As My Daughter Enters Her 20s, Looking Back On Mine

by Judy Mollen Walters
Originally Published: 

Yesterday I texted my 21-year-old daughter. She’s spending the summer at college doing an internship she worked hard to secure. “I’m so excited for you!” I exclaimed, as one can only manage to exclaim via text.

“Why?” she wanted to know.

Why indeed. I tried to explain it to her. She’s getting ready for what should be a very exciting time of her life. At 21, she’s a college senior, graduating in less than a year. She’s busy making plans for her future. Next week, she’ll take the GREs; she’s trying to narrow down the grad schools to which she’ll apply, thinking about cities she might want to live in and jobs she might want to do.

It does all sound very exciting and glamorous from here, in my 47-year-old, semi-empty-nesting life in the suburbs. But I don’t know if it feels that way to her. To her, I could imagine it might all seem a little overwhelming, or maybe a lot overwhelming. I don’t think we can really appreciate the immensity of our 20s until we are in our 40s. When I was in my 20s, life didn’t seem that exciting or adventurous. I graduated college, and then I went to work just a few weeks later. I was lucky that I found something in my field, but I hated that job, and within a year, I left it. Within the same year, I met and married my husband.

In my 20s, I had two babies. We bought a house and a minivan. I went from being full-time employed to a full-time at-home mother. My 20s were a big time of change, indeed. But I didn’t recognize it then. I want my daughter to recognize it. I want her to understand that she is standing on a precipice, a precipice that she’s created, that can send her up or down or in any number of directions. She can travel, she can go to work, she can go to graduate school. She can choose any city in the country, or the world, that she’d like to live in.

But she’s also going to face some stressors. She won’t be financially supported by her parents anymore. She won’t be in the relative freedom and safety net of college. She’ll be vying for jobs among hundreds of qualified candidates, and sometimes she won’t get the one she wants. She’ll be working very long work weeks competing against her peers. She’ll experience workplace politics. She may get fired or laid off when she least expects it.

She’ll discover that it isn’t fun to pay off student loans and that she might have to drive her old car for a few more years than she’d planned to. She might fall in love and break up and fall in love and break up—maybe several times before she finds the right guy in the right place at the right time. And then she’ll juggle in-laws and two families full of obligations.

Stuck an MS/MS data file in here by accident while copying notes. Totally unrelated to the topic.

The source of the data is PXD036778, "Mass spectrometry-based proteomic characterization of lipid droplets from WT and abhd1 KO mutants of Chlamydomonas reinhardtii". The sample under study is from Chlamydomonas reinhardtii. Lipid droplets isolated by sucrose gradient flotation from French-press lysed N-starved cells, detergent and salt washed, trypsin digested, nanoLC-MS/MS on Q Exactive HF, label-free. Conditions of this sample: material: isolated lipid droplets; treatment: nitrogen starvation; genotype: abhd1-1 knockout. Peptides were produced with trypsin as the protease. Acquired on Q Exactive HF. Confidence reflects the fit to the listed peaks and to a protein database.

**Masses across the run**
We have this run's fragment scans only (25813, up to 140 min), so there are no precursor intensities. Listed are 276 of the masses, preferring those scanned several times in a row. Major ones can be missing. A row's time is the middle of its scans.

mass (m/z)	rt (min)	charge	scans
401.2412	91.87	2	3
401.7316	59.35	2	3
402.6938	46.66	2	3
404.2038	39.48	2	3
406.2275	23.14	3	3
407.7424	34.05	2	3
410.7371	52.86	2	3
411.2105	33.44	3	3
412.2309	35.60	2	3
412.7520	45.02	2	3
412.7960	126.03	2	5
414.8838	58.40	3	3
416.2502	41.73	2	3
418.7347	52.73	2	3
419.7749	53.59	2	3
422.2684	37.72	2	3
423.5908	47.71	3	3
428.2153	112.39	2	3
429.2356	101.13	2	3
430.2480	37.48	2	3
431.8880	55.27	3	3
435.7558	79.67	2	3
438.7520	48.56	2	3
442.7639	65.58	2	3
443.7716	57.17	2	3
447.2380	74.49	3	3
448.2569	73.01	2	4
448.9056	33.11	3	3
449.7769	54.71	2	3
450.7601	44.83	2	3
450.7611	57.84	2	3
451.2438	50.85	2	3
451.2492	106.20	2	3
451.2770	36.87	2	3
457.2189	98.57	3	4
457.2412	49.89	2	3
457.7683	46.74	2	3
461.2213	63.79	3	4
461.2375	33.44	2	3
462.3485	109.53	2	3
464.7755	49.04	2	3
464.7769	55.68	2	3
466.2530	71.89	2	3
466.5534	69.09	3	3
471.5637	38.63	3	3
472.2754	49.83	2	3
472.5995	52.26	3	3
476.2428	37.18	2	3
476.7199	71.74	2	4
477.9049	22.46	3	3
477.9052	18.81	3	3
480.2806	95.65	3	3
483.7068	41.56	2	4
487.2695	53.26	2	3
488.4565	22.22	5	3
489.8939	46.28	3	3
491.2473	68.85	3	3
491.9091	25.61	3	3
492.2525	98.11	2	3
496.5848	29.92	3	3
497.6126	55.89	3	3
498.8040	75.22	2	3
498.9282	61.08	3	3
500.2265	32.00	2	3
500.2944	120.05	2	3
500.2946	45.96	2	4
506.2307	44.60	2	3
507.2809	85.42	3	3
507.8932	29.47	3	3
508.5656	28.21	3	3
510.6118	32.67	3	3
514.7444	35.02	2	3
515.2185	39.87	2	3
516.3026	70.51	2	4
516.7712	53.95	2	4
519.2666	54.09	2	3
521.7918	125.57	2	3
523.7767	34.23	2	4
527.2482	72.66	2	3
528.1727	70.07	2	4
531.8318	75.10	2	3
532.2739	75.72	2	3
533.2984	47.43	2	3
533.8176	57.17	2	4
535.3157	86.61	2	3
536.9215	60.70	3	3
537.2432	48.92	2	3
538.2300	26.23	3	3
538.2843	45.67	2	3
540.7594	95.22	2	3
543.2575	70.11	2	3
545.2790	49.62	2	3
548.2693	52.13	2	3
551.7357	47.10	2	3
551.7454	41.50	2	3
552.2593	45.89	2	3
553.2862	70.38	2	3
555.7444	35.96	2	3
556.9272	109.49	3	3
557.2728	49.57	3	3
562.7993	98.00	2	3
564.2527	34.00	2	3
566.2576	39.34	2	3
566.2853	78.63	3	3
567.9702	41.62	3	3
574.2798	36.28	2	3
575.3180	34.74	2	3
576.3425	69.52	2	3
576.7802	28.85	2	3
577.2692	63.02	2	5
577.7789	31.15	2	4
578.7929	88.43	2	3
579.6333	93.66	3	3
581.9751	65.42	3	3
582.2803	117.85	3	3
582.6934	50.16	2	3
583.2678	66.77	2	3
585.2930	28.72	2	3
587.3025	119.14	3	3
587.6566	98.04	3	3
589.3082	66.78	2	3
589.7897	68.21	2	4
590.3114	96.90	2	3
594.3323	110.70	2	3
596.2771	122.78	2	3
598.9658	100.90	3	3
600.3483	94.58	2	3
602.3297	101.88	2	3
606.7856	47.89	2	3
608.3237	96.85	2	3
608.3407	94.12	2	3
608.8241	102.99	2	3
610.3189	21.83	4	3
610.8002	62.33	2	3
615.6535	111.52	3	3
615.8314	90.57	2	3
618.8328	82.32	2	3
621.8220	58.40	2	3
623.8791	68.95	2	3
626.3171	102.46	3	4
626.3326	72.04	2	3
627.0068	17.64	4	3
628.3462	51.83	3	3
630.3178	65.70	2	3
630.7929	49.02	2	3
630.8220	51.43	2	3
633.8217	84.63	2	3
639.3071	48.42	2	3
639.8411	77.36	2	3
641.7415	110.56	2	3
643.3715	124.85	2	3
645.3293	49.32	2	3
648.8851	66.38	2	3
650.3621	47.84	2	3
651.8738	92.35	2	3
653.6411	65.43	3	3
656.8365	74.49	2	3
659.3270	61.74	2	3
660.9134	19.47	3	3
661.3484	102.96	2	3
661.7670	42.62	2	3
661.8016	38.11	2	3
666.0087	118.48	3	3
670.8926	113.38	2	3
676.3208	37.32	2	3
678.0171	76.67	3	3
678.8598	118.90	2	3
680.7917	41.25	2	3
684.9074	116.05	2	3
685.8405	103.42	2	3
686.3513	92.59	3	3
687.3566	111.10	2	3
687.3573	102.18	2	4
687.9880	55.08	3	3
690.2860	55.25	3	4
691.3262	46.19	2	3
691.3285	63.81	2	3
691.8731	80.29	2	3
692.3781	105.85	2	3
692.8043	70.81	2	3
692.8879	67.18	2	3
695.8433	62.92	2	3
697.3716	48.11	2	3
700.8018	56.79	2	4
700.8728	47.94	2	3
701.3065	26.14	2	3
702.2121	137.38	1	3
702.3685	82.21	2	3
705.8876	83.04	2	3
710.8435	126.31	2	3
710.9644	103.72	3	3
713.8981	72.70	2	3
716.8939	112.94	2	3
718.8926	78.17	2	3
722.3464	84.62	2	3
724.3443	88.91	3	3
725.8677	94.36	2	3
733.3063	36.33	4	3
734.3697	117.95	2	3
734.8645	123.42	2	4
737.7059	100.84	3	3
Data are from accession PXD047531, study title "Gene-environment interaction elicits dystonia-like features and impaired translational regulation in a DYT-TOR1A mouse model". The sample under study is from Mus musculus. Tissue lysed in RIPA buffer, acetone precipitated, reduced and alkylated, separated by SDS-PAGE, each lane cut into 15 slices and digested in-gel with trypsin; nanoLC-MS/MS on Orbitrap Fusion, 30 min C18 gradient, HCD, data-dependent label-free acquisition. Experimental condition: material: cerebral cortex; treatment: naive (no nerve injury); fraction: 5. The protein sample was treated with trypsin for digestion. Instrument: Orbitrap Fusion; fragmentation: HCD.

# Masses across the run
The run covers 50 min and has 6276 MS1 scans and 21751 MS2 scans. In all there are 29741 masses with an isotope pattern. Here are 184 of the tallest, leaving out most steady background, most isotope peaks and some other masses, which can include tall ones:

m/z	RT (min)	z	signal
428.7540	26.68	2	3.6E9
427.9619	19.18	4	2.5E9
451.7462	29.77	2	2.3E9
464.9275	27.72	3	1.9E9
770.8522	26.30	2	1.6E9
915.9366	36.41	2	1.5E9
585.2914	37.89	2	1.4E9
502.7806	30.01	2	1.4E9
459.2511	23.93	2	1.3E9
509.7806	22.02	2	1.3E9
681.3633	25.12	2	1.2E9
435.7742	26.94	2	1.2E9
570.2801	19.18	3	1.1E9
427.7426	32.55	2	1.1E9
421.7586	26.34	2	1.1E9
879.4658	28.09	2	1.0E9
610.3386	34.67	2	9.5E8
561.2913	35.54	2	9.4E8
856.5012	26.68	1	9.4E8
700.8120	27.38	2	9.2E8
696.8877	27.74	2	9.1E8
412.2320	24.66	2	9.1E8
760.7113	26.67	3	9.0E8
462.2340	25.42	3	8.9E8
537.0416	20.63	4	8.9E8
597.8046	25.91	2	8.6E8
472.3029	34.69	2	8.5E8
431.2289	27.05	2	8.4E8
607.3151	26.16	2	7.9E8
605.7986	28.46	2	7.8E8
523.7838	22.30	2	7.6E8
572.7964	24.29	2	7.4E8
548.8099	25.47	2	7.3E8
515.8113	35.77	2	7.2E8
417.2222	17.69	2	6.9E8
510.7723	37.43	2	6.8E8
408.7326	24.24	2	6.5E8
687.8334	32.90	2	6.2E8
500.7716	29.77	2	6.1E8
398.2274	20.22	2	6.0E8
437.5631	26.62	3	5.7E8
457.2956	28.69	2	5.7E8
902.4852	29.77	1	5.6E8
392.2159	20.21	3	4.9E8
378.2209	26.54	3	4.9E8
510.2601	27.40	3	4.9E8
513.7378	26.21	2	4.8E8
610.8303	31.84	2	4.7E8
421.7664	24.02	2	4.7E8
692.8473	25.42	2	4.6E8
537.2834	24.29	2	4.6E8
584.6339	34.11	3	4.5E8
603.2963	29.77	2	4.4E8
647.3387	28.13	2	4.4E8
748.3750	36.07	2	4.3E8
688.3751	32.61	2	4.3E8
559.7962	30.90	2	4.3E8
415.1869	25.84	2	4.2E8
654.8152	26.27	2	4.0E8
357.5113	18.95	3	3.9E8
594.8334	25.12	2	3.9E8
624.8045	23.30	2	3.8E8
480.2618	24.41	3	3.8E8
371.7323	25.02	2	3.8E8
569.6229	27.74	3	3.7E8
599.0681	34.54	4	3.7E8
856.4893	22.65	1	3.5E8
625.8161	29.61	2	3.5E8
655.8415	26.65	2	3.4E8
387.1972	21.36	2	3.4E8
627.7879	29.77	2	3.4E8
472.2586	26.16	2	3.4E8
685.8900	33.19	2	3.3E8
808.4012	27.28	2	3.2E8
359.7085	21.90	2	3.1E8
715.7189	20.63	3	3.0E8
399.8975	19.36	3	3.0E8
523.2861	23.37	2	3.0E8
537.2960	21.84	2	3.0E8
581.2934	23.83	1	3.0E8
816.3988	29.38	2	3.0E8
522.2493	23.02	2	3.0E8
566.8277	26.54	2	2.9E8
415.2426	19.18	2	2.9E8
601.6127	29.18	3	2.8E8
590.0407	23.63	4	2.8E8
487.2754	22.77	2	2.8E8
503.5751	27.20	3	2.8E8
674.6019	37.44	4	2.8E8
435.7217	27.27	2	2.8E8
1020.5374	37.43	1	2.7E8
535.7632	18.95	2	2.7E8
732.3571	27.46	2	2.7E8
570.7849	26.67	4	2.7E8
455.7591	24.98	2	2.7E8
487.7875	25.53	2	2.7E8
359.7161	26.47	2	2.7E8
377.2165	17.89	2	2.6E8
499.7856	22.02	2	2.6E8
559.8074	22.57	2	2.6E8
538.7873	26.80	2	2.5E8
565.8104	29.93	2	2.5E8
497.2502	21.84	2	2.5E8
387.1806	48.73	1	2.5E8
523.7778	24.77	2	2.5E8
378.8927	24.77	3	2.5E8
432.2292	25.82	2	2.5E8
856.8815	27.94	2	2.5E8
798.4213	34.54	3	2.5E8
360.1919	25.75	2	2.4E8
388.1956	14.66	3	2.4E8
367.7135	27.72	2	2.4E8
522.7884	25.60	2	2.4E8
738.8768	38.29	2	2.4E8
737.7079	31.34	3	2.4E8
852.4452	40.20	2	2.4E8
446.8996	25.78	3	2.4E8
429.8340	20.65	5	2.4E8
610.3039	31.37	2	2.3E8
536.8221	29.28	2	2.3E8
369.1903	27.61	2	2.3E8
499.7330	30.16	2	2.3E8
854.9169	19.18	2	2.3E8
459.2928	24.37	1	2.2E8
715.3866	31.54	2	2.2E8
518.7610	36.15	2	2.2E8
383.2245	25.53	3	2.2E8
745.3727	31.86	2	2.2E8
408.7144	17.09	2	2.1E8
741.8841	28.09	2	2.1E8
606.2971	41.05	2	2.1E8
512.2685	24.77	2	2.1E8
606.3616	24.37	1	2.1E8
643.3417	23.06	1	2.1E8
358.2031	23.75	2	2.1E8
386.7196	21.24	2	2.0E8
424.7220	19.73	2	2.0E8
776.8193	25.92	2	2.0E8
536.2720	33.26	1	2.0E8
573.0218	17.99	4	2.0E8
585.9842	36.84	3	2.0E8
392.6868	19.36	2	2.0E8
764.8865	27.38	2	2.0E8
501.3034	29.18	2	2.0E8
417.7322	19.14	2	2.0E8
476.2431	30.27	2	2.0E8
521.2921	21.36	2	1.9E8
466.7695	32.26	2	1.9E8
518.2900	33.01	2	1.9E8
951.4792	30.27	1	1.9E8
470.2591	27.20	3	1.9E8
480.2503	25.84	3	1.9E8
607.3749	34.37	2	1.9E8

Or maybe the right guy won’t come along, and her friends will start pairing off, mating for life, as she sits on the sidelines being the bridesmaid, never the bride. Maybe she’ll save enough to buy her first home and then realize that a mortgage is the least of her new expenses: She’ll need to replace a furnace or a water heater or a roof at the least opportune time.

But I still want her to look at all that’s wonderful that’s about to happen for her, the new grad school and city and job. The falling in love, possibly for life. The prospect of her own home and family. The best friends she will realize, in her 20s, will stick with her forever. The thrill that comes with making her own decisions, of being an adult. The facing of challenges head-on and getting through them. And the little things: Sunday brunch at her favorite spot. A good movie. A weekend away. The boss who said she did a great job on that project that leads to a promotion and a raise.

I look back and wonder why I didn’t know then that my 20s could be that powerful; that every choice I made would connect to another to another and to another, and that 26 years later, the choices of my 20s—the man I married, the first house we bought, the children we made, the work options I picked—are still reverberating. Embrace your 20s, I want to tell my daughter. Don’t be afraid. Be aware. And have a whole lot of fun.

This article was originally published on